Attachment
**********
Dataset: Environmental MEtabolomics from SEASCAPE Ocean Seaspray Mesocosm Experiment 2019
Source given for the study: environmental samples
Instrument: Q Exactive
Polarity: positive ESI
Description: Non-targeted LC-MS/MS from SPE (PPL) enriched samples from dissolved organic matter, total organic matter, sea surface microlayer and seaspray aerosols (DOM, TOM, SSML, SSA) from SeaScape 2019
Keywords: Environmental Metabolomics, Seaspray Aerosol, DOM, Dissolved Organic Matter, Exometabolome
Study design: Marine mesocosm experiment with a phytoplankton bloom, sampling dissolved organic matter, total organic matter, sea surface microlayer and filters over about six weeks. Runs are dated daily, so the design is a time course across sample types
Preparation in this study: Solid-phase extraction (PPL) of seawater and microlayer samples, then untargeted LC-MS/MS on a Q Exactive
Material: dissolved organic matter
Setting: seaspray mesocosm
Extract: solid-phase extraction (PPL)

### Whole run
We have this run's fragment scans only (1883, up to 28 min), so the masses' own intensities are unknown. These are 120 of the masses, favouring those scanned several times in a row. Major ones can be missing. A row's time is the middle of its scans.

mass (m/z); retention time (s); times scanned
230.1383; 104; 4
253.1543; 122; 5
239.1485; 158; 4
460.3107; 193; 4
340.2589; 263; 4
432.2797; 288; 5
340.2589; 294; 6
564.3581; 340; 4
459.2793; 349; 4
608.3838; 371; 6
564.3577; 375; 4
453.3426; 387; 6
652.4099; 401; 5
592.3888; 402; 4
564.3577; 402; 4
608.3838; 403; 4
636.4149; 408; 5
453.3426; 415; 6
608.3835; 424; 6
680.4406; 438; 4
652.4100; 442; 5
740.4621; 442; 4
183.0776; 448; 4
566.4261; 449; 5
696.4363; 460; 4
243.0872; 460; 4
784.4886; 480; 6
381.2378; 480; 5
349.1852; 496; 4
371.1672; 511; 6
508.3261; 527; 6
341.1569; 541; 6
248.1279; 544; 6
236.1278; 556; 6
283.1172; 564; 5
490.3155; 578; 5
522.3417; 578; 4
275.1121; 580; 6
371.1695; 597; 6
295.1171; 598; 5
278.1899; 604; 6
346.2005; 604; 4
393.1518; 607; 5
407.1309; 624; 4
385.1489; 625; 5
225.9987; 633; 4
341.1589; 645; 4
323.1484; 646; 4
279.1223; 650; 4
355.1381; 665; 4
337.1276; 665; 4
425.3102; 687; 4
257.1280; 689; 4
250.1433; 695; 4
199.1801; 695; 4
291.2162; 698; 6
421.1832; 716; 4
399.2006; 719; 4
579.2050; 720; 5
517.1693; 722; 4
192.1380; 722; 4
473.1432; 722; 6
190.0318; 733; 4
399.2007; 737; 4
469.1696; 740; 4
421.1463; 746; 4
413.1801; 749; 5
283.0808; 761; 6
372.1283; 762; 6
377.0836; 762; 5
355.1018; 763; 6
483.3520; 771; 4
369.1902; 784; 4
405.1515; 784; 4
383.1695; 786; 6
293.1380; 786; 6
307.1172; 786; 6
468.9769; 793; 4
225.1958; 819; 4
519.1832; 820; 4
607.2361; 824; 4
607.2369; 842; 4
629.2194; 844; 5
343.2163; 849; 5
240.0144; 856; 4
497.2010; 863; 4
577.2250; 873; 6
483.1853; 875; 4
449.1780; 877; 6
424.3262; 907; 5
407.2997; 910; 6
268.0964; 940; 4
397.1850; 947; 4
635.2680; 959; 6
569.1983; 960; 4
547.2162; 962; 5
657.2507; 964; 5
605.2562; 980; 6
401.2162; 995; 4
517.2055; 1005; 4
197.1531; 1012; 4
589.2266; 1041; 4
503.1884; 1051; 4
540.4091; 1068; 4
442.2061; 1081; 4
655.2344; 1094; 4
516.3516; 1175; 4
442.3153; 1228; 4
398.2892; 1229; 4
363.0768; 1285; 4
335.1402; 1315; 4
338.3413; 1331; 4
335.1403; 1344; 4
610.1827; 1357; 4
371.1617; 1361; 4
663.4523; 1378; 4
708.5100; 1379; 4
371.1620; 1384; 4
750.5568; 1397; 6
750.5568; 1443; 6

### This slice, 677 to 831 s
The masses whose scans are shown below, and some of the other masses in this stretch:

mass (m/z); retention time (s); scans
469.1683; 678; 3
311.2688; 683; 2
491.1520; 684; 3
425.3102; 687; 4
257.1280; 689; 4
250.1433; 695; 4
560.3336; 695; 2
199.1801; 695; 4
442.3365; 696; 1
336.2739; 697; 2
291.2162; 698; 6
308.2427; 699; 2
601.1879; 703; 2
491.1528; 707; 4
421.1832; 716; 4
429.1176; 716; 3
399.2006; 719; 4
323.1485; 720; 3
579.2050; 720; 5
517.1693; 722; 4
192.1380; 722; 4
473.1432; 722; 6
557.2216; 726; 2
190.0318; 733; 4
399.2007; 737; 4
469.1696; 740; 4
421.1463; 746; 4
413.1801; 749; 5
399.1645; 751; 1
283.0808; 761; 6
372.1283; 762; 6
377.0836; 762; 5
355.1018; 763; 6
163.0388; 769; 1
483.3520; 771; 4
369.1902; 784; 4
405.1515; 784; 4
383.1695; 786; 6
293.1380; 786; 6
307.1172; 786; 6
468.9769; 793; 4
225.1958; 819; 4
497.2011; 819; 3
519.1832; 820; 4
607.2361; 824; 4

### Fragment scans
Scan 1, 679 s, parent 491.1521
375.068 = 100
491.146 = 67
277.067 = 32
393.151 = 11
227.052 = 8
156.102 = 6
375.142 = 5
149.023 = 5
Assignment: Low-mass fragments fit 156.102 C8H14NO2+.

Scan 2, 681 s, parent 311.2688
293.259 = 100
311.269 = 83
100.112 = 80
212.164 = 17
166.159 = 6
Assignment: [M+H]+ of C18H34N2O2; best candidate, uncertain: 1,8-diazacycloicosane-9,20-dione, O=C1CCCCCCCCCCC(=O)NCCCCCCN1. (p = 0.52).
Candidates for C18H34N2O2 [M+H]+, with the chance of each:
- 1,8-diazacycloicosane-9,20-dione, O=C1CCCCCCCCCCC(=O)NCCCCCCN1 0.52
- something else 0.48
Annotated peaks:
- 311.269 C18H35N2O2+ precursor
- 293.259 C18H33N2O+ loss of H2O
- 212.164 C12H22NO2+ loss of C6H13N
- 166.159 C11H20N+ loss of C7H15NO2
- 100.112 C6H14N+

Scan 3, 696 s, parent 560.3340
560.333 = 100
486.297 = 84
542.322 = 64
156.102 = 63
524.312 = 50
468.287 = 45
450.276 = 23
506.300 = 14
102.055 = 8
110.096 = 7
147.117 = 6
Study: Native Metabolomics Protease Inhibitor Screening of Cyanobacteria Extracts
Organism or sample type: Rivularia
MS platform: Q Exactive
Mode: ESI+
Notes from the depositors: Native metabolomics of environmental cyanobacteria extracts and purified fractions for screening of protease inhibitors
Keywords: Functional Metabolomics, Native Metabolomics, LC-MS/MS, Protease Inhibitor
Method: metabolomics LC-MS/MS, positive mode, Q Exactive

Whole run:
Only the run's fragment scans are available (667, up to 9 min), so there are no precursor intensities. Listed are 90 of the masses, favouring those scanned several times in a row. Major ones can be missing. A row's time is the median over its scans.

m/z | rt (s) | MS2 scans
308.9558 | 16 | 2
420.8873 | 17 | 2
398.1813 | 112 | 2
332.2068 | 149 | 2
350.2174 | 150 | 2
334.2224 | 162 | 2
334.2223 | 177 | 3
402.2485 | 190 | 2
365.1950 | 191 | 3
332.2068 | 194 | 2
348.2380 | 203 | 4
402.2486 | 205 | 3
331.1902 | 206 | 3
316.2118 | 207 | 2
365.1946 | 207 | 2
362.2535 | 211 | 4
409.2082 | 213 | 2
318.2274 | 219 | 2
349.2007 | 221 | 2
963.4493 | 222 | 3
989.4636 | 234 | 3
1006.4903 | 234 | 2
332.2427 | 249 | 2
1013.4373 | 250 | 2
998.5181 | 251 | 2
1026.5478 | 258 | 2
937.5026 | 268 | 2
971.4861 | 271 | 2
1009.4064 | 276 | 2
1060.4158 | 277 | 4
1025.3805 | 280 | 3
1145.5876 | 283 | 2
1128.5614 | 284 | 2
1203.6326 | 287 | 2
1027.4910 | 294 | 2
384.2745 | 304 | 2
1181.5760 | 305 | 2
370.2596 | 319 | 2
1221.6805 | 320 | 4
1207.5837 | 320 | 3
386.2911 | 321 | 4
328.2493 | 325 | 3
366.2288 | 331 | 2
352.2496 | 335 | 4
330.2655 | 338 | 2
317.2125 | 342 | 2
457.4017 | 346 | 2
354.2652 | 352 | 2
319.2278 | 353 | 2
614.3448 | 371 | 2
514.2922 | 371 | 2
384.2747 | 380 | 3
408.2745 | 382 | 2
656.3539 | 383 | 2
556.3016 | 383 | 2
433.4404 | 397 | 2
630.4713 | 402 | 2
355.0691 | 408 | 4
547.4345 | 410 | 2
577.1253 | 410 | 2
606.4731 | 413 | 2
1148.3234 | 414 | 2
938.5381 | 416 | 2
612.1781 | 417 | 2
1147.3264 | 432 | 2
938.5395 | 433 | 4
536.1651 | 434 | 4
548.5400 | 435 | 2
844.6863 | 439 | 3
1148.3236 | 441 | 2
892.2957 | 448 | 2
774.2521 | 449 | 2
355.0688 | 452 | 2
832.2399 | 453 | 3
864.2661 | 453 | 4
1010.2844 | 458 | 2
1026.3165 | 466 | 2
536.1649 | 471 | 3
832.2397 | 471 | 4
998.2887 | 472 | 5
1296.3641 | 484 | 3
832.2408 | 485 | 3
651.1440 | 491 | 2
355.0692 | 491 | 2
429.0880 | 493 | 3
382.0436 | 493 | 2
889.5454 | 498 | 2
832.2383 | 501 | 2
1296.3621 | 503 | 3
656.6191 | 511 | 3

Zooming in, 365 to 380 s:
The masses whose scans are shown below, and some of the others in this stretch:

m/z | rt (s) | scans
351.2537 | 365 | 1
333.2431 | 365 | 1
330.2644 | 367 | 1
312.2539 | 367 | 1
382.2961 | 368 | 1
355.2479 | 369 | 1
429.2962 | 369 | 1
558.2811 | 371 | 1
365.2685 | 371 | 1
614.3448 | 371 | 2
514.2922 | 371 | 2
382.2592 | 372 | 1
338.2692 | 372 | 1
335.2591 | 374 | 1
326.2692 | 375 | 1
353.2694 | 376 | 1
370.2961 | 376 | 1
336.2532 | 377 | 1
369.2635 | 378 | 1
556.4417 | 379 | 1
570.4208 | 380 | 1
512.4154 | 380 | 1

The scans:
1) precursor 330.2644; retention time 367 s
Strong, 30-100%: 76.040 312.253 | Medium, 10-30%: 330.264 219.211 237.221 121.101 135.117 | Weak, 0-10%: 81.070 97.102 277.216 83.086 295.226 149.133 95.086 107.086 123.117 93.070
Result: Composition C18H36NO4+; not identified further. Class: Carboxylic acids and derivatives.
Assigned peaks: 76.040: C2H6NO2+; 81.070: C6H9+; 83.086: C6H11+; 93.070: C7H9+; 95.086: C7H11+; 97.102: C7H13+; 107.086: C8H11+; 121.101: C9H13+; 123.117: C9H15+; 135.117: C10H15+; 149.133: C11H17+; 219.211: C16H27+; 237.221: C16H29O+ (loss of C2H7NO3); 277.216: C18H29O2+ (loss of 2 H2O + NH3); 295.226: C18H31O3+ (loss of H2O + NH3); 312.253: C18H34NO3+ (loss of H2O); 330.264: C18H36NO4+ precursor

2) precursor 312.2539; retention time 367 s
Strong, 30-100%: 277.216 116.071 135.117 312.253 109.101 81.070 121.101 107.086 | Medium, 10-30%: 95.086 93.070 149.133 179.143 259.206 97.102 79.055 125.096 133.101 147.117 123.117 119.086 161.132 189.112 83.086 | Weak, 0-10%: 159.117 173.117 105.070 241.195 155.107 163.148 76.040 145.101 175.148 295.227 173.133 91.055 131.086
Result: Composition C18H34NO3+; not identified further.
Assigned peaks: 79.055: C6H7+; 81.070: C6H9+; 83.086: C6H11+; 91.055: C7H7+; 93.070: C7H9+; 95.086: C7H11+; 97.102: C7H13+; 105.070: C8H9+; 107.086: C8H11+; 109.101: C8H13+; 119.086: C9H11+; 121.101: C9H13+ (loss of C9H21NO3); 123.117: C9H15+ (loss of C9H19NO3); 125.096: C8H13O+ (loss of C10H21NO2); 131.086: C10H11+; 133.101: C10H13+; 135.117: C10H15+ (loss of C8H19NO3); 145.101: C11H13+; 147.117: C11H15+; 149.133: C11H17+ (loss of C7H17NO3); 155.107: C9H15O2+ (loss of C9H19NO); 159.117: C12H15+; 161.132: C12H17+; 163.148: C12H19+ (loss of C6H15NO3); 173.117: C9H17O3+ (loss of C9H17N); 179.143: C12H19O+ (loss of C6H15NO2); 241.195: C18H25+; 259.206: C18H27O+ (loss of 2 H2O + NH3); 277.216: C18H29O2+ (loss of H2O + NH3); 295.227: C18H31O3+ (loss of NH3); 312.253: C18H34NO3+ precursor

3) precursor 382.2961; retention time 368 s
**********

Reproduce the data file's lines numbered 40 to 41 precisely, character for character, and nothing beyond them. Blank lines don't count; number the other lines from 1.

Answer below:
243.0872; 460; 4
784.4886; 480; 6